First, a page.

What I love most about The Arm of the Stone is the story and the world. Strauss does an excellent job in making the story seem straightforward, and then she throws a curveball at you, completely changing your perspective of what’s happening. Also, the world is extremely well-constructed. When I read the novel, I was completely immersed because of the level of detail Strauss includes.


Another thing I liked was that I felt that the characters showed a lot of growth. The Bron we meet on page one is completely different than the Bron we know on the last page, which I think is one sign of a successful book. The same goes for many of the characters in the novel, including Liliane and Goldwine, to name a few.


There were times when I got confused about jumps in time and it did take me a long time to finish this novel, because it’s loaded with so much. I don’t think the latter is necessarily a bad thing, but it’s definitely not a quick summer read. It is, however, one of the best fantasies I’ve read in awhile and I’m greatly looking forward to the sequel.

I would recommend this for fantasy fans who enjoy coming-of-age adventures.

Source: www.purplereaders.com/?p=2361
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review 2017-01-07 23:39
NeoConservatism: Why We Need It - Douglas Murray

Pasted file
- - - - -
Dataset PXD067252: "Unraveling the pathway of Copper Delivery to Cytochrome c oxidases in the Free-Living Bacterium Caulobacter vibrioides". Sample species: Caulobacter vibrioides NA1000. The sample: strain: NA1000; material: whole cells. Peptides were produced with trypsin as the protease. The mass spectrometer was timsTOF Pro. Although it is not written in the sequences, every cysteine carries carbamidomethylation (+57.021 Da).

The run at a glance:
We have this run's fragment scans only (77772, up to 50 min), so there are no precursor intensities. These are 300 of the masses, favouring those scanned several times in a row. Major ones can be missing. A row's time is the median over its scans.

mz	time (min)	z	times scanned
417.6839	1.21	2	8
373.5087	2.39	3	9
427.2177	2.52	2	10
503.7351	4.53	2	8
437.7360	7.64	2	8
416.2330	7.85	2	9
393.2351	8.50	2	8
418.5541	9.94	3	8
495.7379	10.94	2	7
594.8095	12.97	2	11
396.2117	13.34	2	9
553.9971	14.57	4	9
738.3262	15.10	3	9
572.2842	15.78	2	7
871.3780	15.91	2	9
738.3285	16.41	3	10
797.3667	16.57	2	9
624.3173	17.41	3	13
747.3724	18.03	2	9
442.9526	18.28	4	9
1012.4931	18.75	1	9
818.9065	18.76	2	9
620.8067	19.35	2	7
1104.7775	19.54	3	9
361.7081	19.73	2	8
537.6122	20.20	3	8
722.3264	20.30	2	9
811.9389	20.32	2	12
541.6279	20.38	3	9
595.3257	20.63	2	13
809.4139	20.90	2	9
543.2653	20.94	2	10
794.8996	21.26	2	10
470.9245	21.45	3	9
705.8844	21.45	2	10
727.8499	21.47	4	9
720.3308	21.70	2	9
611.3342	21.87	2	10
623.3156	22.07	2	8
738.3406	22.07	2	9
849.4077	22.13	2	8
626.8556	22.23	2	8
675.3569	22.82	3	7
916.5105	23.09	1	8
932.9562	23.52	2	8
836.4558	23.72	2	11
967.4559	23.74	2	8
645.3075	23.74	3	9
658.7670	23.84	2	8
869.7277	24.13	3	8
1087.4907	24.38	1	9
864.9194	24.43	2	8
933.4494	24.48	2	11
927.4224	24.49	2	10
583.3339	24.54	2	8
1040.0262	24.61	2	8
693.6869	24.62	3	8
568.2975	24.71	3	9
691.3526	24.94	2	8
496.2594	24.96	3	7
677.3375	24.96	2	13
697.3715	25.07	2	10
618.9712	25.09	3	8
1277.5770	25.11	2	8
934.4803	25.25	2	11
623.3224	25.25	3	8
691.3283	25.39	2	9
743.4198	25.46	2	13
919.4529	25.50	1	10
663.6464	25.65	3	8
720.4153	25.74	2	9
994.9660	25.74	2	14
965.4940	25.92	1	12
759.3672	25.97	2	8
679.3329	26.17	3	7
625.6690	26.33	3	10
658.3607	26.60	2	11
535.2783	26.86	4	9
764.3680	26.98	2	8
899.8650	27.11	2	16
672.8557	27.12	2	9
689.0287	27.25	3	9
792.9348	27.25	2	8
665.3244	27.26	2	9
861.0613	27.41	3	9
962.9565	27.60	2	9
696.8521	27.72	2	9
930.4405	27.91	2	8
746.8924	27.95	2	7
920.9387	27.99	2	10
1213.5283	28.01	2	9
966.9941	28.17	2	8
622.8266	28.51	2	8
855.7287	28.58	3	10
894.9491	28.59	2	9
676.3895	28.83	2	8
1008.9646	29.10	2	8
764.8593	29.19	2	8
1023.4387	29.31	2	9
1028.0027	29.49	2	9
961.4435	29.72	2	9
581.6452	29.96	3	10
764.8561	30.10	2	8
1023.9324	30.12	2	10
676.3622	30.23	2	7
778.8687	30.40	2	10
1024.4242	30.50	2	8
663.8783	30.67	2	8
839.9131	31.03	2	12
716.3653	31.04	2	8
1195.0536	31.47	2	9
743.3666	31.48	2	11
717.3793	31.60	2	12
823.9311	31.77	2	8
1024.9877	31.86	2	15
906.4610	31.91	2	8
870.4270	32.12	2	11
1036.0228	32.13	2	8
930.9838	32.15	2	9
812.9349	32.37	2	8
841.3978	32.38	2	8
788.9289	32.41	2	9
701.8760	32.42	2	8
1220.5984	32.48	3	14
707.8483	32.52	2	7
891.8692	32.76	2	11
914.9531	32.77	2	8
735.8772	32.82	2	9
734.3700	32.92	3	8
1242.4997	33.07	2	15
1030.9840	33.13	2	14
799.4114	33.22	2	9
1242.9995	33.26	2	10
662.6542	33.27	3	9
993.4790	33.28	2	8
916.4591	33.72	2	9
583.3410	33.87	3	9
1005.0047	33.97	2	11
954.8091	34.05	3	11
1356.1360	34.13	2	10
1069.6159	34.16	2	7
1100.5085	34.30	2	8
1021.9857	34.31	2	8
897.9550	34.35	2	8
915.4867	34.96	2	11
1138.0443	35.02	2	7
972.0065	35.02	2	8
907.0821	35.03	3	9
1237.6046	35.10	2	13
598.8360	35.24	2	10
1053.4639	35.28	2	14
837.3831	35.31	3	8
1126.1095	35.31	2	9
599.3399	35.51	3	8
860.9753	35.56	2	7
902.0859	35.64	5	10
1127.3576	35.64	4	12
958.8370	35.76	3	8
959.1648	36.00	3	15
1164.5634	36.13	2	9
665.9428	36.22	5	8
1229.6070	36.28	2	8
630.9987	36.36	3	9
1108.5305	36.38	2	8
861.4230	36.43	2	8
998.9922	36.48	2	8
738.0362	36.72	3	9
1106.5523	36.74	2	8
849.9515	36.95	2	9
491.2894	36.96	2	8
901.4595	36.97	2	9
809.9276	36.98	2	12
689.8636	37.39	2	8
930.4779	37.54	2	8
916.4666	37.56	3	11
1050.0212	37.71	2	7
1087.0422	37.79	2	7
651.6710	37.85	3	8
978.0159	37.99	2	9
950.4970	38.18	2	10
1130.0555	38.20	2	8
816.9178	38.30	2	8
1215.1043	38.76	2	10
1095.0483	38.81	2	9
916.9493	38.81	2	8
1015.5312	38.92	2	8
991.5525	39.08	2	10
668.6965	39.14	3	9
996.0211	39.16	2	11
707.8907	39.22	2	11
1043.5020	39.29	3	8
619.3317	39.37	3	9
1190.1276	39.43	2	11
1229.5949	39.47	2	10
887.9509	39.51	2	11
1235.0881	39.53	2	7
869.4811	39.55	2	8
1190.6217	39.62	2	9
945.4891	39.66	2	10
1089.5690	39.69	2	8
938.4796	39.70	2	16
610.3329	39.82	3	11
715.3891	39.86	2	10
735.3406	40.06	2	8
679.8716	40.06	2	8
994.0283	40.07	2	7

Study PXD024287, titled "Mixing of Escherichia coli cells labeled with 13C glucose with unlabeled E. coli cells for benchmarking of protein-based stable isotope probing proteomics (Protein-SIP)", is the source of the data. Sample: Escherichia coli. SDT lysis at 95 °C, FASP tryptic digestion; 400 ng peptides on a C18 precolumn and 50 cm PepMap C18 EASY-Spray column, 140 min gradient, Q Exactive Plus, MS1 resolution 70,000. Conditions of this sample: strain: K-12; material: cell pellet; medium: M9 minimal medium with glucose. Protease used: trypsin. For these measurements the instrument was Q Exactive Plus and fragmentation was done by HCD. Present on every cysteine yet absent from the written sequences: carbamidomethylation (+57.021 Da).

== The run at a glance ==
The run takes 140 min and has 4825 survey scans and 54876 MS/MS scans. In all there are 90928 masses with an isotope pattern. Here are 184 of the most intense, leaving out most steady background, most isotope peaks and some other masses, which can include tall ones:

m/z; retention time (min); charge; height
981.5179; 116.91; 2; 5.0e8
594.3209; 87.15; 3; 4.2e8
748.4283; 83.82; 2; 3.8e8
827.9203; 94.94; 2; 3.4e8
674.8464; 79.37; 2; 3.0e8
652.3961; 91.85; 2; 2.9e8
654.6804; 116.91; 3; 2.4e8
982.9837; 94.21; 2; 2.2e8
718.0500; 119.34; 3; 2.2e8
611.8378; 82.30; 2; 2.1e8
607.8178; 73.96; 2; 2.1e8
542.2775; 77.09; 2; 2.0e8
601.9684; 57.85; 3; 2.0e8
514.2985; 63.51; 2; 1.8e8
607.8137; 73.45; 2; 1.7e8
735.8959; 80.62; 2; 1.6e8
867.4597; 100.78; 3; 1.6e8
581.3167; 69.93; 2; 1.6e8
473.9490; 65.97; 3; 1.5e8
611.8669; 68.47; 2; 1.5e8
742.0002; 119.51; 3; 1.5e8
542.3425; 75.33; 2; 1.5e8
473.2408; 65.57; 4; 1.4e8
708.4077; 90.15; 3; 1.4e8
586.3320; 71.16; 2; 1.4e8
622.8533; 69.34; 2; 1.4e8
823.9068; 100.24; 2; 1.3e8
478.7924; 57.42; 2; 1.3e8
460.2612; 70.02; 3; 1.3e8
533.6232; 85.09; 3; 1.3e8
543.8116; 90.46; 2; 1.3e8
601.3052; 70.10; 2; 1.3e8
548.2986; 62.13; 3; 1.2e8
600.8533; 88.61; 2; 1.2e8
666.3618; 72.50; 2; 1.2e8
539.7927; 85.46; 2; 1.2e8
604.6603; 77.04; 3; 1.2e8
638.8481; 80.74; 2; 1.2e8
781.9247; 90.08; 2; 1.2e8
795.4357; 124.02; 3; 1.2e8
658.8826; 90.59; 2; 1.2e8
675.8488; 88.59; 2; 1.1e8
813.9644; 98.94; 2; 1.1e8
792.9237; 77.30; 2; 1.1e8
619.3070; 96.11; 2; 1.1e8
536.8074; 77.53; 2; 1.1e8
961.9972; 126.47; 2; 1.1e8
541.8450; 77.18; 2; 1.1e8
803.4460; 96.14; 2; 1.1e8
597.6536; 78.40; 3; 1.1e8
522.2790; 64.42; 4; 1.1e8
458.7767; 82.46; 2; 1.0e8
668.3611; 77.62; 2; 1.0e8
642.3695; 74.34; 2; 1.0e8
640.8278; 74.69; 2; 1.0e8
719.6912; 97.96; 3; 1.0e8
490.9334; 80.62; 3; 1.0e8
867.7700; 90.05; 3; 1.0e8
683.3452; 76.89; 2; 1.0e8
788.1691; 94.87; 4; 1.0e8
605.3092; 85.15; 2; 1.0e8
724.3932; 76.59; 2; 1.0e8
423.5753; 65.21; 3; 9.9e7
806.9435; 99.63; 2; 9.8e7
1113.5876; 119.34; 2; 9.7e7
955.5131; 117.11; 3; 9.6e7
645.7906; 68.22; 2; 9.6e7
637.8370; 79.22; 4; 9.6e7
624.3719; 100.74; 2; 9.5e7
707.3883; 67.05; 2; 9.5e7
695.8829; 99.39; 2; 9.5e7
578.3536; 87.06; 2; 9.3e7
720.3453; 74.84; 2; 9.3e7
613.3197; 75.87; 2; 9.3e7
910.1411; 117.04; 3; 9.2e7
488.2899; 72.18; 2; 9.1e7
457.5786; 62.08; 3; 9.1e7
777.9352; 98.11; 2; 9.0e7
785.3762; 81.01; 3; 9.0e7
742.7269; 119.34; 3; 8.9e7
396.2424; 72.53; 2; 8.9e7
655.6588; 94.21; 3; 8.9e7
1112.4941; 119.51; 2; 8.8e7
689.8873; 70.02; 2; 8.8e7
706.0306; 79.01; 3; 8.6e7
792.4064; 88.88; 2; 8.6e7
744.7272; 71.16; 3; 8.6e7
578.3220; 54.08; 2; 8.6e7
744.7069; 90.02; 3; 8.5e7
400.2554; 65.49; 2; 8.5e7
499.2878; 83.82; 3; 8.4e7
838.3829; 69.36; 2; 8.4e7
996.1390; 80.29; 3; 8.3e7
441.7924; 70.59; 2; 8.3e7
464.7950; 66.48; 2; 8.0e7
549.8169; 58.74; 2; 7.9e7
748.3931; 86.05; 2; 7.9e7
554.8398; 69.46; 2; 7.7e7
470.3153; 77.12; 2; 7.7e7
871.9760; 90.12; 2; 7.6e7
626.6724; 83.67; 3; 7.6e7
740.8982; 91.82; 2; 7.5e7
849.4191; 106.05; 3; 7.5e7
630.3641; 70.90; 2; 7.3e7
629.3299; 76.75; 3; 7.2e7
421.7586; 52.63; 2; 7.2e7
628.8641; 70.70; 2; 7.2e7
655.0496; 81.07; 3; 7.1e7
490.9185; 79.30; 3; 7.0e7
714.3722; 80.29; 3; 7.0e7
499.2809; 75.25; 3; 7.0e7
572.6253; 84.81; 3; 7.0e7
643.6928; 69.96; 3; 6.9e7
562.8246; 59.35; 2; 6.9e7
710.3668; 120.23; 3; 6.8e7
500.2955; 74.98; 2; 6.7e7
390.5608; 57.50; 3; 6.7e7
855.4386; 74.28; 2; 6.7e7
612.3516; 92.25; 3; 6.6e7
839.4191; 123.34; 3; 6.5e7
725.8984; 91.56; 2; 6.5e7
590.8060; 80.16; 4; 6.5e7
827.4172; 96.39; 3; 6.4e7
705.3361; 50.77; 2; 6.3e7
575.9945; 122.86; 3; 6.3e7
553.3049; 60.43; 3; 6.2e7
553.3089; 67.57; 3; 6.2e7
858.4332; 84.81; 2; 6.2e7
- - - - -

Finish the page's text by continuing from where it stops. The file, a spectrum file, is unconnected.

I have a great deal of respect for Douglas Murray. He is a confident and passionate speaker. The positions that he takes are often, shall we say, unpopular. Yet this does not deter him from putting forward his arguments. There are probably many areas where I would disagree with him, but I think it's important to get a range of opinions from across the political spectrum in pursuance of growth and learning, so I picked up his book on a controversial topic.


Neoconservatism is one of those blanket political terms most often associated with those that believe the Iraq War was the correct thing to do and that the correct path for American foreign policy is to pursue the spreading of liberty and democracy to as many nations as possible in order to protect freedom in the US. It is in some ways a product of the Cold War and the idea of the need to shield the free world from the advances of the Soviet Union and its totalitarian nature.


Other than a few core beliefs there doesn't seem to be much in the way of commonality between the people branded neocons. Murray attempts to underpin the roots of the concept and then document how it developed. He believes that it is often misunderstood or misrepresented in mainstream politics. The term has become, as a consequence of the highly-charged nature of the Iraq war, a vague, derogatory word to label those that defended the war and it is perhaps not surprising in 2016, given that in mainstream media and political opinion the war is roundly regarded as a catastrophe. 


Snippets of the book are useful for understanding what neocons roughly believe in, however the scope of that task proves too much for Murray in a mere 223 pages. For such a short book there are too many sections that just don't deliver the punches that I have come to expect from a man of Murray's intellect. When he does get some momentum going it ends up short lived because he moves onto another area and in the end a book that wishes to convince the reader of the need for this philosophy ends up a little bit thin on the ground. I can't help but feel unsatisfied. 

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review 2016-09-17 19:51
More Than It Hurts You by Darin Strauss
More Than It Hurts You: A Novel - Darin Strauss